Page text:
SHERMAN: Well, Congress has played a very critical role and a very helpful role in this process. There would not be the really extensive sanctions we
have without the leadership provided by the Congress. We've maintained close consultation with them in these negotiations as President Obama said.
We didn't want sanctions during these negotiations; we won't want additional sanctions during an extension, if that gets agreed to, because
we think we need to preserve this negotiating space in good faith.
But the Congress has an important role; clearly, any lifting of sanctions will have to be done by the Congress and our sanctions and the European
Union sanctions and the U.N. Security Council sanctions are interlinked. So if the United States extends and does not lift, then it will not be
possible for Europe to do everything that it wants to do because our banking and financial system, our oil sanctions have a profound effect.
But suspension will indeed start down a road that will give Iran the benefits that it is looking for.
AMANPOUR: Also the West has suffered a lot in terms of exports, in terms of business deals. Certainly Europe has suffered a lot itself from these
sanctions. And so has the United States. A recent study has shown that conservatively perhaps in the last 10 or so years, the United States has
lost hundreds of billions of dollars in exports and business to the United States plus tens of thousands of potential jobs that that would have
How painful is it for the U.S. as well?
SHERMAN: I think it's painful for the U.S., though I think everyone needs to remember the U.S. has a trade embargo that goes back 30 years to the
time that U.S. hostages were taken in Tehran. So it really precedes the concerns about the nuclear program.
But yes, it's costly to America; it's costly to Europe. It's costly to China, to Russia, to Asia, to Africa, to everybody. But at the end of the
day, I think it says a lot about the international community that they want to ensure peace and security by ensuring that Iran does not get a nuclear
weapon. I think everybody is focused these days on everything that's happening across the Middle East, how difficult things are right now, how
complicated they are.
And Iran with a nuclear weapon would make that even more complicated, more combustible and more dangerous.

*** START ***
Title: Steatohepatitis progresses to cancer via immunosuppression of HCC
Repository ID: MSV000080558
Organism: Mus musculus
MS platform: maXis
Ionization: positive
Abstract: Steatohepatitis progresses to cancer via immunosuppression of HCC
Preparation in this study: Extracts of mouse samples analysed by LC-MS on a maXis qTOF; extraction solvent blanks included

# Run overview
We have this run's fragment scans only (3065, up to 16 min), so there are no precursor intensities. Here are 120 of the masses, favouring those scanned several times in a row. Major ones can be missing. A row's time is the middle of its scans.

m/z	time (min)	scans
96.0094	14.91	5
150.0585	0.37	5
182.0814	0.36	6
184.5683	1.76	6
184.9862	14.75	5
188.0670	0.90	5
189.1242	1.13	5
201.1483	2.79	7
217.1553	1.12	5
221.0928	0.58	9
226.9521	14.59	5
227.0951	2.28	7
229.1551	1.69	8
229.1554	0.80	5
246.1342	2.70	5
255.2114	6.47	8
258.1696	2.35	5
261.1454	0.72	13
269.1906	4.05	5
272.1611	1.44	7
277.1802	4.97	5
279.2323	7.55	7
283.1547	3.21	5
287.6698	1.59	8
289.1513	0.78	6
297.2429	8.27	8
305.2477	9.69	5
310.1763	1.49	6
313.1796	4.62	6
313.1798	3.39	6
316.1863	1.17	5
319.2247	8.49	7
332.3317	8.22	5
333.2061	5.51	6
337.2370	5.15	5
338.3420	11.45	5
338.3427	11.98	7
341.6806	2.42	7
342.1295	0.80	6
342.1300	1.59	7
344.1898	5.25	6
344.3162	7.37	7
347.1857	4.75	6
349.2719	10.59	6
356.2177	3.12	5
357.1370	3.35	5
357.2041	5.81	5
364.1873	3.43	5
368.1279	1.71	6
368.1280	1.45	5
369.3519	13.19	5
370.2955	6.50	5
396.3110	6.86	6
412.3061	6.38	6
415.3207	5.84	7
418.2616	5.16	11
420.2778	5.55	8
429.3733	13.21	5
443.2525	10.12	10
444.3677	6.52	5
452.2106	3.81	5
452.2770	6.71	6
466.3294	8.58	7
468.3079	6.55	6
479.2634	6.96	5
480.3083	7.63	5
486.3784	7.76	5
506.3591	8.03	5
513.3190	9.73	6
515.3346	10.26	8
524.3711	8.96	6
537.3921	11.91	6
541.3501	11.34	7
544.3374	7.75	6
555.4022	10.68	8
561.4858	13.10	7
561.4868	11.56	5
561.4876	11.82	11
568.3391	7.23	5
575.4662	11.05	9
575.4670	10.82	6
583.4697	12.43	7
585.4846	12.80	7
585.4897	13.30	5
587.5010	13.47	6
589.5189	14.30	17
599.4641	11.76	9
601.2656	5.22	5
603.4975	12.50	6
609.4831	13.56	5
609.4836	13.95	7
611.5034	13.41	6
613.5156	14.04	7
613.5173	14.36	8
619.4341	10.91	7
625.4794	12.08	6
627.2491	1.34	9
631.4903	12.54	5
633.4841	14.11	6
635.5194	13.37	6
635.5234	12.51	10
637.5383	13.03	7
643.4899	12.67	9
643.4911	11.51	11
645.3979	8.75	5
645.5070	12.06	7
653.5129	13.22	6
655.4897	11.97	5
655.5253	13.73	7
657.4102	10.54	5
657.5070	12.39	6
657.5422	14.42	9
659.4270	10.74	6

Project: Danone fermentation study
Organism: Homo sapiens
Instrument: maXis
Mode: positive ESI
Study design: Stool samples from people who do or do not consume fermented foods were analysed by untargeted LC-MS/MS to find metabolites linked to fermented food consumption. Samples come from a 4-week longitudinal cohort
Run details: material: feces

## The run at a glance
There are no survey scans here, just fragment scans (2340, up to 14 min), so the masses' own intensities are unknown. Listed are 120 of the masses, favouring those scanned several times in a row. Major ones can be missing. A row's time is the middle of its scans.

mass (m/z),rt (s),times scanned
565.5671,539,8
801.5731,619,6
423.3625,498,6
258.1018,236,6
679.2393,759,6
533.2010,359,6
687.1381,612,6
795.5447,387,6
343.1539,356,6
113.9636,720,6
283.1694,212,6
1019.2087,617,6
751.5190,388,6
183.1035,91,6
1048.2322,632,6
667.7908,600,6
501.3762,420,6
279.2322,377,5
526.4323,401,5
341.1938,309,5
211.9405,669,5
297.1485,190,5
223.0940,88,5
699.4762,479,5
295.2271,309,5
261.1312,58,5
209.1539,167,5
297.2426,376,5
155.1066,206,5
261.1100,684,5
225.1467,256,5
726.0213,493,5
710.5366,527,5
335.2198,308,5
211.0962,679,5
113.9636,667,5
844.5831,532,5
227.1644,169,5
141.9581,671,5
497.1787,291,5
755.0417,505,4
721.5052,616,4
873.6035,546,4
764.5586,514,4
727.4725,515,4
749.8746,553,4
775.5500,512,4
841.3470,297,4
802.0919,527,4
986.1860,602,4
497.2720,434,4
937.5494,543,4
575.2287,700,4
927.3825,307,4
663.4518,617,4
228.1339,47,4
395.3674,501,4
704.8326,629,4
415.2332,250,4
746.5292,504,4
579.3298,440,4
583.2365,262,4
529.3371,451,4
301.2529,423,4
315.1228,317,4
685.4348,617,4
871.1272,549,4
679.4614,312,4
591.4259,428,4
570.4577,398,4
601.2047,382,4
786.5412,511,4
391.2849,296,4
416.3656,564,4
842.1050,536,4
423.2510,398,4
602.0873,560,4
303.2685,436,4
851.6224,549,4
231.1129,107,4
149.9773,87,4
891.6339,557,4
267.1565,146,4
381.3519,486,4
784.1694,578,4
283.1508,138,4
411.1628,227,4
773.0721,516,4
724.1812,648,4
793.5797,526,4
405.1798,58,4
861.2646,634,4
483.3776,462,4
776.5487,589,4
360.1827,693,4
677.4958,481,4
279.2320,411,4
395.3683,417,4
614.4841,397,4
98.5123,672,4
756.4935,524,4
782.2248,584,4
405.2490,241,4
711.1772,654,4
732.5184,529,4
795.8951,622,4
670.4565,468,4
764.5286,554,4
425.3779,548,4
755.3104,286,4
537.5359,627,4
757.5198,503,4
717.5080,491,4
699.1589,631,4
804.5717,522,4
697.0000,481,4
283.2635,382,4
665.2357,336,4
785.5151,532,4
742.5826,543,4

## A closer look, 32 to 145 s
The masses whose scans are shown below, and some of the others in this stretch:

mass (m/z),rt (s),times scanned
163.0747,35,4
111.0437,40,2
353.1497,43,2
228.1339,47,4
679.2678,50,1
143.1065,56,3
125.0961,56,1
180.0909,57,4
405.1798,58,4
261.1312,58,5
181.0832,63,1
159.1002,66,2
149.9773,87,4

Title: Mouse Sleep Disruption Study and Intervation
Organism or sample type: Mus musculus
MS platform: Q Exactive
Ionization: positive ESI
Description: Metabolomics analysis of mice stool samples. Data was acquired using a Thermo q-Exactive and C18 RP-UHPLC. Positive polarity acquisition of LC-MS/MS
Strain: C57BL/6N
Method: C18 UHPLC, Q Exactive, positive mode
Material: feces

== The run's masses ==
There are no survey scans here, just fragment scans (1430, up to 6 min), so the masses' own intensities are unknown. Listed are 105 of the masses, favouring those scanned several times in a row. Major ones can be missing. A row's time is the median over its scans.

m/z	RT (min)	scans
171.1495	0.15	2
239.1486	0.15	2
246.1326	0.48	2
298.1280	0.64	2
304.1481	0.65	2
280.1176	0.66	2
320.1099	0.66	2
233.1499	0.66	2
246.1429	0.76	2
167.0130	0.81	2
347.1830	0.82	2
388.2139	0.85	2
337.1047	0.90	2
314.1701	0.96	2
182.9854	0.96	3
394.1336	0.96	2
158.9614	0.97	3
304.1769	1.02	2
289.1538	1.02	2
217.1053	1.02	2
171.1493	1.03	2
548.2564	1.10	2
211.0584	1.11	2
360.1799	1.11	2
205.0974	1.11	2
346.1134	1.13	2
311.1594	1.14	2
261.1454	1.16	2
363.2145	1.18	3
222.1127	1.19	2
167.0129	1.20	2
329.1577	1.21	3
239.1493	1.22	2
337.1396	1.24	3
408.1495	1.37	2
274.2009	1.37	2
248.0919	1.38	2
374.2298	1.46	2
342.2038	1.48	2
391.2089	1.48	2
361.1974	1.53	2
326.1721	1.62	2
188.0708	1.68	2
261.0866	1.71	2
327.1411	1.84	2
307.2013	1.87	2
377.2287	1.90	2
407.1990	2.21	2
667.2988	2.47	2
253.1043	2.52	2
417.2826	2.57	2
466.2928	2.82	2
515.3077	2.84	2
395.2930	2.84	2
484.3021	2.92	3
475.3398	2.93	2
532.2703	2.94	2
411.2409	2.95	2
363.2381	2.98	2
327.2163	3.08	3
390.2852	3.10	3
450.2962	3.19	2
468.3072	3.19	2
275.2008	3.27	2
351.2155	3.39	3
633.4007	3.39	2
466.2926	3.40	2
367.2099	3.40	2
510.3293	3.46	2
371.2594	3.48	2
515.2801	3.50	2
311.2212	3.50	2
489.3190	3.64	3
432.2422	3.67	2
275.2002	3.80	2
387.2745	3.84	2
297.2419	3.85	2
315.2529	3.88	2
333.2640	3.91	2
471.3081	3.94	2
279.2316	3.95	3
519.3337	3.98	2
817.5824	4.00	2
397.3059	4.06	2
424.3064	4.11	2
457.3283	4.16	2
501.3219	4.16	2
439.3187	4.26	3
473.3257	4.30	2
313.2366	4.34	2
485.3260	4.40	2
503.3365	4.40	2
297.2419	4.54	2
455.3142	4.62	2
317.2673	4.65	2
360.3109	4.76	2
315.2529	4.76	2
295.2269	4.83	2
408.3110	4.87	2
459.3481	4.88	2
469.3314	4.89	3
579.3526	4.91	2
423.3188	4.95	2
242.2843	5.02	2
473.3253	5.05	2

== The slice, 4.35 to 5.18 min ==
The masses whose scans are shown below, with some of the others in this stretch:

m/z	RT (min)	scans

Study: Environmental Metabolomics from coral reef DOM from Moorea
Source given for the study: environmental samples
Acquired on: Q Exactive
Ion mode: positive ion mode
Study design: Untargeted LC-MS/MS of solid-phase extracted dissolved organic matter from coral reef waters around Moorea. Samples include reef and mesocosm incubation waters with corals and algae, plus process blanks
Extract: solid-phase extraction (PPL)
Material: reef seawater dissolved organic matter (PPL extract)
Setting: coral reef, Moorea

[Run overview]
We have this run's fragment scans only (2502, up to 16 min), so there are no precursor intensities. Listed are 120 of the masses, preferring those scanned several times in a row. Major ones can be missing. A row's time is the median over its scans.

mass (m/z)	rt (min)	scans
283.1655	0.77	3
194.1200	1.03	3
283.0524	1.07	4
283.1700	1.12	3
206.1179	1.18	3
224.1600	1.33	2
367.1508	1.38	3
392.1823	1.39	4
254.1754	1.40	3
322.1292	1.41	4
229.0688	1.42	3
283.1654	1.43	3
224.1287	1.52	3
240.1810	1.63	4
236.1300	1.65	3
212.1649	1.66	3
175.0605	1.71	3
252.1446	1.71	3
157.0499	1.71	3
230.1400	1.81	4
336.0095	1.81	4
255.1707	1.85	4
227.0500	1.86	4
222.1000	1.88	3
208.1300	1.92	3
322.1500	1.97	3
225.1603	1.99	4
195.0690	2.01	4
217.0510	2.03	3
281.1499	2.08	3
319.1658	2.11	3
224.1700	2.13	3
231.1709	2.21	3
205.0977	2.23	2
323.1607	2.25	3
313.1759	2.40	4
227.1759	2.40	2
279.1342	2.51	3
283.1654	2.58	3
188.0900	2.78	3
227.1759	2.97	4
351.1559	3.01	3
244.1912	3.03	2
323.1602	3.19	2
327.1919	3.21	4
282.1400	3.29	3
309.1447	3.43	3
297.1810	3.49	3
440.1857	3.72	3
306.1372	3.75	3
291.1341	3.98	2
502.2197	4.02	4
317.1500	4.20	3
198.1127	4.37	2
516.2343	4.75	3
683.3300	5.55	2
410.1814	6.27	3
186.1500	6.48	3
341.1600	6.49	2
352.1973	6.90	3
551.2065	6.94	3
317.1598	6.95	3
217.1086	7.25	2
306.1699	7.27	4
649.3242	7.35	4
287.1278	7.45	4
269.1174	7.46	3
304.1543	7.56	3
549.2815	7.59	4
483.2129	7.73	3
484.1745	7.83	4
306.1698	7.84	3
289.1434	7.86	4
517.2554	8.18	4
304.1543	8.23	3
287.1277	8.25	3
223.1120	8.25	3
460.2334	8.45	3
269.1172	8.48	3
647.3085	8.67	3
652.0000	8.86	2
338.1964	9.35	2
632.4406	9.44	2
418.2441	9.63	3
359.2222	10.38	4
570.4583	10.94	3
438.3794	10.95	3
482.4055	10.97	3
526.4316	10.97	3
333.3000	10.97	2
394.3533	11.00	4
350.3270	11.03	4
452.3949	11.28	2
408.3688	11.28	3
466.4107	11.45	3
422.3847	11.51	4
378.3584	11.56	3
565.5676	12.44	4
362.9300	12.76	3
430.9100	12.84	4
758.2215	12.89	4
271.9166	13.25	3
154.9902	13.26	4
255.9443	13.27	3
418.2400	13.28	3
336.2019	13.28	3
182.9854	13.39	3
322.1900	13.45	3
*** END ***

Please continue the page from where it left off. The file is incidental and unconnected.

AMANPOUR: We'll be back with a final thought in a moment.
SHERMAN: Thank you.
(BEGIN VIDEO CLIP)
AMANPOUR: Finally, Foreign Minister, in all these weeks and months that you've been negotiating on what some have said are the most complex
negotiations ever undertaken in recent memory, what have you learned about your opposite numbers, whether Americans, Europeans, all the people around
Were there preconceived notions that fell apart as you actually talked together?
ZARIF: I'm sure that all human beings, through interaction, learn more about one another, learn more about anxieties of one another, learn more
about concerns of one another.
And I hope that this process has made all of us understand better, because that's the purpose of dialogue. The purpose of dialogue is to gain better
understanding, to learn at the same time as trying to convey your opinion.
AMANPOUR: You feel that you did?
ZARIF: I hope I did.
(END VIDEO CLIP)
(BEGIN VIDEO CLIP)
AMANPOUR: Let me ask you, you've been cooped up here for the last two weeks in these intense negotiations. And you've had many sessions over the
last several months, trying to reach a deal.
What has this told you? What have you learned about your opposite numbers, most particularly the Iranians? Because you've known the Europeans for
SHERMAN: Well, remember, it's the Europeans, the Russians, the Chinese, the Iranians and there are many people outside of the room that want to
have a say in what happens here, not only the United States Congress, but other partners, other countries around the world, because this is very
consequential for everyone. And we represent the United Nations Security Council which is where this original mandate came from.
So it's really the world we represent. I think everybody feels the burden and the responsibility that that imposes on all of us. My Iranian
counterparts have been focused; they have been serious. They have been professional. We are all trying to find the space that assures the
international community that Iran's program is exclusively peaceful and that they will not obtain a nuclear weapon. We are all trying to make that
AMANPOUR: Personally, have you understood a little bit the story of the other, so to speak?
SHERMAN: I think certainly when you spend that much time with other people, you become to know them, their families, what happens in their
lives. But first and foremost, I think we have all stayed in a very professional space. We each have the interests of our countries in mind.
Those of us who are part of the P5+1 or E3+3 ,whatever you want to call us, have the responsibility of the world in mind as well. And we take it very
AMANPOUR: Undersecretary Wendy Sherman, thank you very much for joining me.
SHERMAN: Thank you.
(END VIDEO CLIP)
AMANPOUR: And that's it for the special weekend edition of our program tonight. Remember you can always contact us at our website, amanpour.com,
and follow me on Twitter and Facebook. Thank you for watching and goodbye from Vienna.